Collective Sp8ce: Creating art as a community
And a community where hip hop is a work of art
by Marla Horton
Photography by Matt Odom
Beautiful and aggravating—words you might use to describe a family member or friend, someone you believe in with fierce admiration, someone who knows how to get under your skin. These are also the words Collective Sp8ce, Macon’s own hip-hop collective, used to describe what the creative process is like for them. Creating art, like creating community, is full of joy and frustration – but it is rewarding because of the challenge it presents.
CONNECTION AND COLLECTIVE
“It’s a process of constant refining,” the group said of writing music. “But you just keep working it over until you find what the song needs. That’s what we try to do. Respect the music but deliver it with our own style and hopefully create something that connects with other people.”
Connection has always been a motivation for the members of Collective Sp8ce: Caleb Melvin, G Monét, Sutter Kain, JC3, Charlie Zero, Mark Wingfield, Martaze Blackmon, Nate (also known as “Biscuit”), Tiffany “Sipp” Dumelod, and Chase Heinisch (also known as “KillAce”). They are the singers, rappers, producers and visual artists who make up Collective Sp8ce. The range of influences between them—Smino, Rage Against the Machine, Outkast, The Lumineers, Jack Johnson, Kid Cudi, Radiohead, Drake— energized their collaboration and inspired their innovation. Their goal, as their official bio states, “is to genre-blend…creating a whole new sound.” But their connection goes deeper than the music they make.
A few of the original members first met in 2019 at Bearstock, Mercer’s annual music festival. The connective nature of music laid their foundation from the start. They kept hanging out after the festival, meeting up occasionally at Grant’s Lounge. Eventually, a music collaboration developed from their friendship. Now, that friendship has evolved into a family, who just happens to make music together.
Collectives, in the nature of making music, is where creative control is shared. Unlike a traditional band, music collectives allow flexibility in the roster, so members are often part of other music acts, in addition to being key contributors in the collective and the sound they produce.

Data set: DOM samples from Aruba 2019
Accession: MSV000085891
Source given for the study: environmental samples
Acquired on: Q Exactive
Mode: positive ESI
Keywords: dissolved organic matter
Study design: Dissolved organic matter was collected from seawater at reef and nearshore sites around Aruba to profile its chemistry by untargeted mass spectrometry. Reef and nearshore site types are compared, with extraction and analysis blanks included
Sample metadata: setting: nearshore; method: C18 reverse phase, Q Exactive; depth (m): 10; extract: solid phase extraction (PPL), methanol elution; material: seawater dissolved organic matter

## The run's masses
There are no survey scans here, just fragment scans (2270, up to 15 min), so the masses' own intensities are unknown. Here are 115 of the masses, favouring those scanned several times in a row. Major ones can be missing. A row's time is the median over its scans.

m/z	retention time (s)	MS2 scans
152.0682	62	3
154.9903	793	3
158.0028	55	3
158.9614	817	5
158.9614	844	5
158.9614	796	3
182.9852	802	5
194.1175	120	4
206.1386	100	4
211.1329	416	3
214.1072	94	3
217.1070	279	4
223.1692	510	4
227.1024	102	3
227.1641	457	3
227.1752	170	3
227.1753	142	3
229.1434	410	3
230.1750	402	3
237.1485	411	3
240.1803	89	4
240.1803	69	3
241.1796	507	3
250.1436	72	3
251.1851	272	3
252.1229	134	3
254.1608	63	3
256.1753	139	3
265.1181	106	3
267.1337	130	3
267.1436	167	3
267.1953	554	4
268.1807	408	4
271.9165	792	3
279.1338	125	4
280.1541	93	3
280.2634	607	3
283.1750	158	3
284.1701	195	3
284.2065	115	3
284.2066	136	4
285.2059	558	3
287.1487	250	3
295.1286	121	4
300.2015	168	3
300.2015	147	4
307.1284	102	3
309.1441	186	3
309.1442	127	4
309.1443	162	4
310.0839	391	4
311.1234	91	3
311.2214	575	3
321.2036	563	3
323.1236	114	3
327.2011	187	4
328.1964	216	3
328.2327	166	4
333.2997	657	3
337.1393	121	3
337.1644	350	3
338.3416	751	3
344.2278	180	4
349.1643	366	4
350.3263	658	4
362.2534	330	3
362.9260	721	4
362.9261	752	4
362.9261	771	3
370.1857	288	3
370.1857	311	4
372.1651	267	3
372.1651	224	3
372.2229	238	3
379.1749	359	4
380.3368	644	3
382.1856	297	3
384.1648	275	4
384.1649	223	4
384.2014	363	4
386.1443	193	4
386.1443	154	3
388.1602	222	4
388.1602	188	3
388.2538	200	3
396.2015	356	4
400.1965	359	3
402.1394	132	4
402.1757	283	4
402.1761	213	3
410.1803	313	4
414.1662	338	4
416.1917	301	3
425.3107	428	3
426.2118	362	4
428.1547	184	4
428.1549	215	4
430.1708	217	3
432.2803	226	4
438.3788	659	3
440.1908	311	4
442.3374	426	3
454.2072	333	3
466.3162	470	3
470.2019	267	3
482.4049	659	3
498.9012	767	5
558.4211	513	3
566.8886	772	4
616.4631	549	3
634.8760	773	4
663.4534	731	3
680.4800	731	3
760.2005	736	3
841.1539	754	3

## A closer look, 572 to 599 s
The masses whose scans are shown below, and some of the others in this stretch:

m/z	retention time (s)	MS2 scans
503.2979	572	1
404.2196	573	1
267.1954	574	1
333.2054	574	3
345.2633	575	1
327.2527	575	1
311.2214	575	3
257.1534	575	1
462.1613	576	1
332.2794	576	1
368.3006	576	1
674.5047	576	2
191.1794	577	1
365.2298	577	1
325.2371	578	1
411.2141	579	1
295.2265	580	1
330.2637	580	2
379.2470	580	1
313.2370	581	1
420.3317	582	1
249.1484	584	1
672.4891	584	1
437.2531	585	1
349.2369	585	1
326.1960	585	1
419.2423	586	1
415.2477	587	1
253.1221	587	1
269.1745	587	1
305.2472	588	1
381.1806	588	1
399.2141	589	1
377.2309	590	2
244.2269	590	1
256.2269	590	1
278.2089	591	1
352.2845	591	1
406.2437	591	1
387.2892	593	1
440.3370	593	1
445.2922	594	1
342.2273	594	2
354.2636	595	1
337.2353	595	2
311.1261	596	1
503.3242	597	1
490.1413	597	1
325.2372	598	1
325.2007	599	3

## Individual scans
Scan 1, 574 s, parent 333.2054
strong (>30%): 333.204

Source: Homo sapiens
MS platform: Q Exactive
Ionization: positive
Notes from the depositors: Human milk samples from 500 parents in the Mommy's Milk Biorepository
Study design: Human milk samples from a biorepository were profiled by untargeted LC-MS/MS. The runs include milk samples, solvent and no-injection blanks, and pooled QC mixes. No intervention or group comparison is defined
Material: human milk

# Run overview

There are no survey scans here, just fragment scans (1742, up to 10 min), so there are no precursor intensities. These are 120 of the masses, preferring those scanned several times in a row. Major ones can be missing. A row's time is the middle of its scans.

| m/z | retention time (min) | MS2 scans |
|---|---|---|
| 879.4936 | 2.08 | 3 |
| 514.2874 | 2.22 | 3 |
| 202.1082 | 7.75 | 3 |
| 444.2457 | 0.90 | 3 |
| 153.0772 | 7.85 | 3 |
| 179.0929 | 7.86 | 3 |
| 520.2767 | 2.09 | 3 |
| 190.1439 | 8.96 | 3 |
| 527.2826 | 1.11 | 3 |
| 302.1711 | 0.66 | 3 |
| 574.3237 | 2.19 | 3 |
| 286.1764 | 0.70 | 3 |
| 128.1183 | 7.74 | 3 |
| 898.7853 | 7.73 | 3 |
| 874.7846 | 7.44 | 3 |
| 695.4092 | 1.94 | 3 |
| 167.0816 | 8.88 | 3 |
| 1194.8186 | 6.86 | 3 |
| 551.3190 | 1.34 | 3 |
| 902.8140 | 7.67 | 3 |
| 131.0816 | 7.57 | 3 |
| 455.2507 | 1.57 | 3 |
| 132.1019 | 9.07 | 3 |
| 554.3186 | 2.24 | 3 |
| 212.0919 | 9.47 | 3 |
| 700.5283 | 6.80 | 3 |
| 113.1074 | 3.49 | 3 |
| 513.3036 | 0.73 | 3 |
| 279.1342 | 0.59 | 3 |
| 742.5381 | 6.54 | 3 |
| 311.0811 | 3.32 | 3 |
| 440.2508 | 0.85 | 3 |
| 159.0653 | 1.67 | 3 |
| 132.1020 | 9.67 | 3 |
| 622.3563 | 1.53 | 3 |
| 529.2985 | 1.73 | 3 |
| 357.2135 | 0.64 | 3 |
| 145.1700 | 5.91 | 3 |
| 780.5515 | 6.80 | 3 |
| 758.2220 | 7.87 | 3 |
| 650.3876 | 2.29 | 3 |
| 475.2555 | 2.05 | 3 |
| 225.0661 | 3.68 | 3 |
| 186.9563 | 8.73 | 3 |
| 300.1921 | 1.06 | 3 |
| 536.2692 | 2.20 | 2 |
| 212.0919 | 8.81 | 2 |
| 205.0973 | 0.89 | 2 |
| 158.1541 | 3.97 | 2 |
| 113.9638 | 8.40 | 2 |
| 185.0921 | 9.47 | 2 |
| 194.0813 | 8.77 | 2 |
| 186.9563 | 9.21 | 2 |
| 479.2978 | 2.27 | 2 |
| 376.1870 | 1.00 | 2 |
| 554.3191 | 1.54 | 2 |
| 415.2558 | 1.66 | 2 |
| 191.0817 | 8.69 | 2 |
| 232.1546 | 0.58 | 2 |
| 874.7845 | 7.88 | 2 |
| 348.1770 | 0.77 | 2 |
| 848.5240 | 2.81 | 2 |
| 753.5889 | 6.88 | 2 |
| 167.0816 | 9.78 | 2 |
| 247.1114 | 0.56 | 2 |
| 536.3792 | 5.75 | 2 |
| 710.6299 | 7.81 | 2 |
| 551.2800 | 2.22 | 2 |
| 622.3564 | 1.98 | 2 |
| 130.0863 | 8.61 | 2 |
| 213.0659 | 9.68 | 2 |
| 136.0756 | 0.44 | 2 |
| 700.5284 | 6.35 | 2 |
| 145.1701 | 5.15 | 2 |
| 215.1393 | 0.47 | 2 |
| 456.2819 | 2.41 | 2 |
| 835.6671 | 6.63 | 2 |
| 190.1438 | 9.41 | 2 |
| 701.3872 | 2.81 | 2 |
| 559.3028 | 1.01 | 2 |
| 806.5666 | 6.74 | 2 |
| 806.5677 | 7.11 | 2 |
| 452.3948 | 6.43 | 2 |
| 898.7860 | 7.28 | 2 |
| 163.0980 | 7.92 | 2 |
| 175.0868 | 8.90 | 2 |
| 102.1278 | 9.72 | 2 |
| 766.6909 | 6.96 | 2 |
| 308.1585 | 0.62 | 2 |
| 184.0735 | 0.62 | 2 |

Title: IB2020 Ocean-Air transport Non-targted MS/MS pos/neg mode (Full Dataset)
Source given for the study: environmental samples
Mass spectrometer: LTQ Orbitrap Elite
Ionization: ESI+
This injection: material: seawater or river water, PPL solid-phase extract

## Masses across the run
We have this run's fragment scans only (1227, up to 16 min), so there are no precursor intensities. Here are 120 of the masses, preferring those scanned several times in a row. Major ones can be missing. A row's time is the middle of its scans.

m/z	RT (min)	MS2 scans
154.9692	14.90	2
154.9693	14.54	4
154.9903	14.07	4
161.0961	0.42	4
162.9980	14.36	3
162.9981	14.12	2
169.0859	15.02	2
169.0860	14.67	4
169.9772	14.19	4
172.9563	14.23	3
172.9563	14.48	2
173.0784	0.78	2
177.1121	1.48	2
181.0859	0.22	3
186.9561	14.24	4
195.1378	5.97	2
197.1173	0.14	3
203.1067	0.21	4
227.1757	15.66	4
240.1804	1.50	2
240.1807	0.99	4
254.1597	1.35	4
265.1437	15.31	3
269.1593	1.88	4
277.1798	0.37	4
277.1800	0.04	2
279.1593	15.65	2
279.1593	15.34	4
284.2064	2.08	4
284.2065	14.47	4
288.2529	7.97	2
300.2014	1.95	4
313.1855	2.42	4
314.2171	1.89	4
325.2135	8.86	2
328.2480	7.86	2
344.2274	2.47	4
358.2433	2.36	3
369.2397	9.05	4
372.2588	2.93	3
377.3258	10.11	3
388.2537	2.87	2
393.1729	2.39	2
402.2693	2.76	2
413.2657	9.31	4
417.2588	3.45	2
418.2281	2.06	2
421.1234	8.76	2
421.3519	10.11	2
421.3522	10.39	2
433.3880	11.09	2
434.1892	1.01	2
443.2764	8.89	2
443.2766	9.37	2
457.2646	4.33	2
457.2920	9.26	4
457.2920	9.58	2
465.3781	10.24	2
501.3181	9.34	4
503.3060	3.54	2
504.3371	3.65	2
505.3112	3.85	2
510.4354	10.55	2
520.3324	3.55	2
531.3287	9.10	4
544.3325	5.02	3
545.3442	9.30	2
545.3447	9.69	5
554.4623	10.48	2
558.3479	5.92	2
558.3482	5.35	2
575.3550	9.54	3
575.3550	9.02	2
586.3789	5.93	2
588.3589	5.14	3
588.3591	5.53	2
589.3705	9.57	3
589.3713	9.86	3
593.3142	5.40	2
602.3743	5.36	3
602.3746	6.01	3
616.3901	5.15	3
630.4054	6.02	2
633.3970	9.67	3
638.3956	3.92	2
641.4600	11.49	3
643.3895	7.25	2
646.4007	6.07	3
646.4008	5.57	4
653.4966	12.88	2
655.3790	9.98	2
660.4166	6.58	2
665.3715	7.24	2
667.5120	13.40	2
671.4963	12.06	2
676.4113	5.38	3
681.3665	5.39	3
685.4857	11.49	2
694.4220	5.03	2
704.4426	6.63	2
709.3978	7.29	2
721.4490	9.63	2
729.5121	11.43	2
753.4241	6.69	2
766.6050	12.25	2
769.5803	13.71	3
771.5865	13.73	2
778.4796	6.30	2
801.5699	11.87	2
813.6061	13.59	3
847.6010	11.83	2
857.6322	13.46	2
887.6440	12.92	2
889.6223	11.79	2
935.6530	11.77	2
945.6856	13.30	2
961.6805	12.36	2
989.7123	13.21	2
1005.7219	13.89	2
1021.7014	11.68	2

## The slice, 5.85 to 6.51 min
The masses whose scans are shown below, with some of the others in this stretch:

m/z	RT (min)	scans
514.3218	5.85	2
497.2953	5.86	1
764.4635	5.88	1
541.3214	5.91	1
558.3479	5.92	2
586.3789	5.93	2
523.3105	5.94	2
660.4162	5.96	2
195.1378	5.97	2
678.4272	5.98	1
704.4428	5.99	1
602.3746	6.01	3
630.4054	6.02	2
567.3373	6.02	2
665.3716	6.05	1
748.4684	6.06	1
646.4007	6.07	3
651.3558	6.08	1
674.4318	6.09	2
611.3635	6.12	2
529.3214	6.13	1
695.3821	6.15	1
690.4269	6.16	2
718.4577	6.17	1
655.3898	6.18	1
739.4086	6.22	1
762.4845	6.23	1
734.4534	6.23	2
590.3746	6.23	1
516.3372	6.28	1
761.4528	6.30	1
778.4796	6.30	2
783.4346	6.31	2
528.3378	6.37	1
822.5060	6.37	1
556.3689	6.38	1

“Being in a group is like any other relationship,” said member Caleb Melvin. “Experiences in life and with one another take a toll and impact your feelings about each other and overall view of life. If one of us is down, we might all feel that . . . Regardless, we’re there for each other.”
The group collaborates regularly, getting together to practice several times a month at Melvin’s house or in the rehearsal space found at the music incubator inside the historic Capricorn Studios (aka Mercer Music at Capricorn).
Hip hop collectives are not new to music scenes. In fact, as history shows, they can define them. From what Wu-Tang did for Staten Island and the 1990s East Coast rap scene to how the Dungeon Family catapulted hit after hip hop hit straight out of Atlanta, communities regenerate from the collection of talent.
“Stories like the one of Collective Sp8ce are exactly what we envisioned when investing in Mercer Music at Capricorn,” said Lynn Murphey, Knight Foundation program director for Macon. “Music — especially that which grows from Macon — sets the stage for our community’s vibrancy, energizes our creative economy and makes our city a great place to live, work and play.”